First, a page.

"We see."

Translation:Feiceann muid.

November 19, 2014

14 Comments


https://www.duolingo.com/profile/imisc

Is feiceann muid and feicimid the same and if so can this happen with most verbs?


https://www.duolingo.com/profile/Baloug

Absolutely, although the contracted forms are more common in standard Irish.


https://www.duolingo.com/profile/Dar...

how do you chose whether to use either feicimid or feiceann muid? Is there a grammar or 'context rule' governing the choice?


https://www.duolingo.com/profile/alan290737

Feicimid is correct in the standard dialect but feiceann muid is accepted.


https://www.duolingo.com/profile/gerrard23

Or as they told me when i was a lad on the building sites, "just feicitin"


https://www.duolingo.com/profile/feclips

I'm having major realisations today. If anyone is confused about why sometimes the verb suffix is -ann and sometimes it's -eann, look at the last vowel in the verb root and remember narrow goes with narrow, broad goes with broad! Hence feIc-Eann, but scríObh-Ann for example. Neat!


https://www.duolingo.com/profile/FearDorcha5

What proportion of speakers employ the muid form, and how many the contracted one? And which form is the older?


https://www.duolingo.com/profile/19O492554

You would have to define "speakers". Every person in Ireland studies Irish all through their primary and secondary schooling - most of them will use the synthetic form rather than the analytic form. These Irish speakers far outnumber the native speakers, and their level ranges from poor through conversation to fluent. Among native speakers, Ulster speakers generally favour analytic forms, Munster generally favour synthetic forms. Connacht speakers employ a mix of analytic and synthetic forms, but most of the sub dialects probably use muid in this case.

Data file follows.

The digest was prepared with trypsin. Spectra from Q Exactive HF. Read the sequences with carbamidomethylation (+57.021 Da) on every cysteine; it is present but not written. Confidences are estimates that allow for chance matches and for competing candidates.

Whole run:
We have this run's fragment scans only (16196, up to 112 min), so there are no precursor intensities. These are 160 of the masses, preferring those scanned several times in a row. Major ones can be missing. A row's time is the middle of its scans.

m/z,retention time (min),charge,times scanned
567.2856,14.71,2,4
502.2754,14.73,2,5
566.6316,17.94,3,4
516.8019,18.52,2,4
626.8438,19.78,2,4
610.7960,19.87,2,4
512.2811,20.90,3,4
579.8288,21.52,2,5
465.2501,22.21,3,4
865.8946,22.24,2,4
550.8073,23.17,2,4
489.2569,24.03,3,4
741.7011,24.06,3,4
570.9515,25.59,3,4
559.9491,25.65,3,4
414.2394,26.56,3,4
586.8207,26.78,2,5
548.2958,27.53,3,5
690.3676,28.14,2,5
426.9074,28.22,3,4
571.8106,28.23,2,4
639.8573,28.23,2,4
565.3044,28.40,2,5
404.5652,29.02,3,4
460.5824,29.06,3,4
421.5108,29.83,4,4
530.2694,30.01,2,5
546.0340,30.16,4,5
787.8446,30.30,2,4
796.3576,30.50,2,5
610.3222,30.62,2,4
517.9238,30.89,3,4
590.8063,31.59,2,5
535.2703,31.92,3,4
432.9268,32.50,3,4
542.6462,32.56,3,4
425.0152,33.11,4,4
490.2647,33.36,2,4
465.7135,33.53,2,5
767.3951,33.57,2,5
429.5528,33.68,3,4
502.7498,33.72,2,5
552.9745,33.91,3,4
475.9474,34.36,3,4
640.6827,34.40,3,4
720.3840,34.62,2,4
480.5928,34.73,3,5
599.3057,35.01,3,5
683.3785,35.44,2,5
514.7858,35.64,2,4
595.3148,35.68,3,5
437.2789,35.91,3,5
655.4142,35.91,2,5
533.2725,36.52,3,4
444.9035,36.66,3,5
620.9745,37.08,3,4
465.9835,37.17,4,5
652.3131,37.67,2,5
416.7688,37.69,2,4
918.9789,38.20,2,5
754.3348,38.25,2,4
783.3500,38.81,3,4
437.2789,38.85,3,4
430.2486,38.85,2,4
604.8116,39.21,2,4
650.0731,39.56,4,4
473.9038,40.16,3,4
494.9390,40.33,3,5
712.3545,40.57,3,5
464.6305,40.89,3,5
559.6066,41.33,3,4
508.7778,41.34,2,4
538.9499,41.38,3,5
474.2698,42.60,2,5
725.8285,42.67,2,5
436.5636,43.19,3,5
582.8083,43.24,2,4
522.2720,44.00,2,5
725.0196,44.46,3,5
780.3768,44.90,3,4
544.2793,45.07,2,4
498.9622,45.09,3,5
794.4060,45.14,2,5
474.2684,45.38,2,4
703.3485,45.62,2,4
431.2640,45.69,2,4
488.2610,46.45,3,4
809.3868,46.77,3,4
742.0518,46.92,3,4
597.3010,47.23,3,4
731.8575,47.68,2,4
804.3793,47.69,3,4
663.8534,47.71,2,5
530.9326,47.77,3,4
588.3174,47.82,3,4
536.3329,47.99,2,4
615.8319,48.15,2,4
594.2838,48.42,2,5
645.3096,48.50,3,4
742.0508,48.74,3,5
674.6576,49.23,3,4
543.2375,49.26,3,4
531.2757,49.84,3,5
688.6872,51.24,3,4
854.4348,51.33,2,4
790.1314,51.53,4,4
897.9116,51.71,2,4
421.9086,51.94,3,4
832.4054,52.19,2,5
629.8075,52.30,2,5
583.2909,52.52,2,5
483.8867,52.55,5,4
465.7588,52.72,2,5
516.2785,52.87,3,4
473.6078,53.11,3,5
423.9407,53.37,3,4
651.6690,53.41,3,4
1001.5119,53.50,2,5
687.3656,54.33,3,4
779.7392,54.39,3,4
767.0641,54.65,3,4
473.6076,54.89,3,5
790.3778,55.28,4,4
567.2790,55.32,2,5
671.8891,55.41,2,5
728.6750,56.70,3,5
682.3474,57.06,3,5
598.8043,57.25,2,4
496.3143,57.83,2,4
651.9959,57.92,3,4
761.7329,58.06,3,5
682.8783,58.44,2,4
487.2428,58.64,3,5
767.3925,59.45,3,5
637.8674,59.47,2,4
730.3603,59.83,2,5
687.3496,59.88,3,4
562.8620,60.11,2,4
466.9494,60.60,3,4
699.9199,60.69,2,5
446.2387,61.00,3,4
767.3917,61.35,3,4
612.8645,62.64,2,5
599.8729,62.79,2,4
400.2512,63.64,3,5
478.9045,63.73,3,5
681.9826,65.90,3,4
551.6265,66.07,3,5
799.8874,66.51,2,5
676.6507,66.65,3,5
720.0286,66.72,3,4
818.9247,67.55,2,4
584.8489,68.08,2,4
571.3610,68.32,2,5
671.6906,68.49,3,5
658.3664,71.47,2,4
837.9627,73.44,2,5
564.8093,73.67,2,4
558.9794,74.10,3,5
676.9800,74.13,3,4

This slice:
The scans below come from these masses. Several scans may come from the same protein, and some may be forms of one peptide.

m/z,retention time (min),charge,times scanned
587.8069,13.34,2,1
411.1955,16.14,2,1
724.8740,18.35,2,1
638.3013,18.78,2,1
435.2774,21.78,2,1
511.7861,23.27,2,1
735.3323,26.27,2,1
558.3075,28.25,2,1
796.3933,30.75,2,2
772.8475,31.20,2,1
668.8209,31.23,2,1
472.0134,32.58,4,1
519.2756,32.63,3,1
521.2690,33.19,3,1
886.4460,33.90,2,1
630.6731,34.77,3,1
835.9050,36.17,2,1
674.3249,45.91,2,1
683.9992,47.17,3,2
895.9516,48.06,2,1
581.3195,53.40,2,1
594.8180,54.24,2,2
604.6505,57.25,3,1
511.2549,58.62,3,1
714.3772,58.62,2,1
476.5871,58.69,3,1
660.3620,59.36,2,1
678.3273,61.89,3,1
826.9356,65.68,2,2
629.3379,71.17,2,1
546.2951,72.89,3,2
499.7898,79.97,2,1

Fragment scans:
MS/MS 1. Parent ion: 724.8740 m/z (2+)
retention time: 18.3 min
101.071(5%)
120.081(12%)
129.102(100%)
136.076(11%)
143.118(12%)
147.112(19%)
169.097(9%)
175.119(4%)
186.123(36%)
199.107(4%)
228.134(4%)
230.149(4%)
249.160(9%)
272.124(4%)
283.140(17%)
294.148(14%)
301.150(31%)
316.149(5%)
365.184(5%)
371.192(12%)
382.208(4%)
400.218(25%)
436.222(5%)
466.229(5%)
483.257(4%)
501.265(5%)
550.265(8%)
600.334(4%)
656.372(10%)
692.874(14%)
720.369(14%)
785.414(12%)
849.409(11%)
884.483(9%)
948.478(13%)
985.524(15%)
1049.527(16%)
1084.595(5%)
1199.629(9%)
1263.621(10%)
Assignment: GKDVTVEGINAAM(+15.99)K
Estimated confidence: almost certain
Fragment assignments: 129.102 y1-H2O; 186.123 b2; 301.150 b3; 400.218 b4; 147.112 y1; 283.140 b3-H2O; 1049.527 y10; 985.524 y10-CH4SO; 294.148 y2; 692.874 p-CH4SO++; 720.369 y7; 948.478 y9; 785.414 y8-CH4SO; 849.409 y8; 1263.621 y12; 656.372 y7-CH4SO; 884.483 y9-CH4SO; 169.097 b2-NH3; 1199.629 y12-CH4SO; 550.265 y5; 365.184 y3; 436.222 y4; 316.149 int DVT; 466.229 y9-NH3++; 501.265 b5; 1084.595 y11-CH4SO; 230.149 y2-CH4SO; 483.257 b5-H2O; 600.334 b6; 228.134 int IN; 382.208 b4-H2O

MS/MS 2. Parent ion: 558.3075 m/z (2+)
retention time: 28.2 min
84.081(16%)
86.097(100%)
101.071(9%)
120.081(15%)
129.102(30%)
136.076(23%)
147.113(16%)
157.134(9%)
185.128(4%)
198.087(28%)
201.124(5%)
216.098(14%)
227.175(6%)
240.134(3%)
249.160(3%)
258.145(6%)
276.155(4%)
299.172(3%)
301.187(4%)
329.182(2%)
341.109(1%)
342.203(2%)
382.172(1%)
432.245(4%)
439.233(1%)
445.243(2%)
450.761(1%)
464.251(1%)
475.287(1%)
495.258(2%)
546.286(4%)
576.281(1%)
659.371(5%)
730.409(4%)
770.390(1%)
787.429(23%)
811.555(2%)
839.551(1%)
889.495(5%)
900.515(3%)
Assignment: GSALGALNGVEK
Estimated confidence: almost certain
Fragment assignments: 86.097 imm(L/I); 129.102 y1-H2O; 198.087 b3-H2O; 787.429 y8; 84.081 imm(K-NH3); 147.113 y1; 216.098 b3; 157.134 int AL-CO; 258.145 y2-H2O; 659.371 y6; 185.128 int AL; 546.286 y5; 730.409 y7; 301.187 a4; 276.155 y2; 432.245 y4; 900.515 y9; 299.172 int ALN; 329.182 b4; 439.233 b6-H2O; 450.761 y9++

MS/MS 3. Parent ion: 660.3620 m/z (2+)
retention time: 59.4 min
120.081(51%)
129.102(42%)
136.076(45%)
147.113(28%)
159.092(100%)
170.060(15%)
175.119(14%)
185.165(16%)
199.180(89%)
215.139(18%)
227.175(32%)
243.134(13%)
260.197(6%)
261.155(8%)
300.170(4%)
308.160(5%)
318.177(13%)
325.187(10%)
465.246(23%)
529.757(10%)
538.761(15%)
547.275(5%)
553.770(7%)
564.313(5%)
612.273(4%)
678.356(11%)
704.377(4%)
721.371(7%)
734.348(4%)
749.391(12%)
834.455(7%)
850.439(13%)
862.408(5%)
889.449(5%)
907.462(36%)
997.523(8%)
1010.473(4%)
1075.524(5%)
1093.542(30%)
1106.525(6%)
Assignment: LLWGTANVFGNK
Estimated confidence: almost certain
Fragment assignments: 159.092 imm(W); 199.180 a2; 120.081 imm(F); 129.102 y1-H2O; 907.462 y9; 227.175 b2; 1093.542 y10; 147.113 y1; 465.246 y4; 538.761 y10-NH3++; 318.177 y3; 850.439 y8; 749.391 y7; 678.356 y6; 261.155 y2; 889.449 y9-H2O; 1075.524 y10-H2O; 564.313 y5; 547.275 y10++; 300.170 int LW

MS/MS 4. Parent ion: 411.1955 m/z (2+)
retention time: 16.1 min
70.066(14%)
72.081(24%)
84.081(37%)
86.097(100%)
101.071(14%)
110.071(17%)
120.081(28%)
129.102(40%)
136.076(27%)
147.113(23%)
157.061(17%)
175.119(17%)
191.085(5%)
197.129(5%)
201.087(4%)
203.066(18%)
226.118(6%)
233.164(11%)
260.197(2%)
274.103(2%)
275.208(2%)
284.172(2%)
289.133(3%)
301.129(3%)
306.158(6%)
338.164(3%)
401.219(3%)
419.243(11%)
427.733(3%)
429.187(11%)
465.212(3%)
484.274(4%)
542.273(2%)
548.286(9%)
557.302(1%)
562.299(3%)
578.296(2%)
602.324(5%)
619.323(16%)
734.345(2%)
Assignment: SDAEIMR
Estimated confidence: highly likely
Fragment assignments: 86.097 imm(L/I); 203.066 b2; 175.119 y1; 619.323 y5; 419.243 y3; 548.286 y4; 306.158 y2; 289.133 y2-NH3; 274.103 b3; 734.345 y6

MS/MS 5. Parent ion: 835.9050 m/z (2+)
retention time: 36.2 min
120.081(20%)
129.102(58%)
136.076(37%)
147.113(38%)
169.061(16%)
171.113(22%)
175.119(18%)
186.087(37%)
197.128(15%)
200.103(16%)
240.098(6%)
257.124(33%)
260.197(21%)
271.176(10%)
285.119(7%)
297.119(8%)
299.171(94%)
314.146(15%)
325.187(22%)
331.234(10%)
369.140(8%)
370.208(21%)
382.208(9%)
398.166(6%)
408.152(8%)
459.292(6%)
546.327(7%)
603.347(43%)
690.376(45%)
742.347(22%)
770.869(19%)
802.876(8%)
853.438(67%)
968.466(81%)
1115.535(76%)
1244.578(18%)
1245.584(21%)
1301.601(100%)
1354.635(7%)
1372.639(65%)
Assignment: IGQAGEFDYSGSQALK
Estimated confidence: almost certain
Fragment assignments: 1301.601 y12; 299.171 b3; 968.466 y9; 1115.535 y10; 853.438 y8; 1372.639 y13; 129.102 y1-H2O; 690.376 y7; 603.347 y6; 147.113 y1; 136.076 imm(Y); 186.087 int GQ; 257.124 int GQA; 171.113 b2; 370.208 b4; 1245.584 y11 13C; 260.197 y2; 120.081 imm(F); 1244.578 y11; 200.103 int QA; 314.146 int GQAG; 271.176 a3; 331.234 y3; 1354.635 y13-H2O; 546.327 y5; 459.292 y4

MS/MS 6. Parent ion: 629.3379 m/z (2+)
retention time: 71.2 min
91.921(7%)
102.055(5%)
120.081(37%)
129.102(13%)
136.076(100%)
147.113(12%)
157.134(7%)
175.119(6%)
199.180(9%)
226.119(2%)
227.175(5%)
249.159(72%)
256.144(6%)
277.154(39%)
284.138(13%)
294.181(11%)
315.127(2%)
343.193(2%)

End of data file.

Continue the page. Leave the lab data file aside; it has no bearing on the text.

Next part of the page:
So pick your definition of "speaker", and you can pick your majority.


https://www.duolingo.com/profile/Caoimhe481367

Well, every person in the Republic of Ireland. Unfortunately we don't get the same in the North.


https://www.duolingo.com/profile/cmanso756

Yeah 100%, that’s why I’m trying to learn it now


https://www.duolingo.com/profile/Timmo

It would seem therefore the answer is that either form will be accepted by anyone speaking Irish, and therefore don't get so hung up on it, choose what works for you...?


https://www.duolingo.com/profile/VaclavH

how is this also feiceann muid? is this not 2nd group verb? hence feici(fada)onn muid


https://www.duolingo.com/profile/scilling

Feic is one of the irregular verbs, so it’s not in either of the regular verb conjugation groups.


https://www.duolingo.com/profile/galaxyrocker

The root is feic. Thus feiceann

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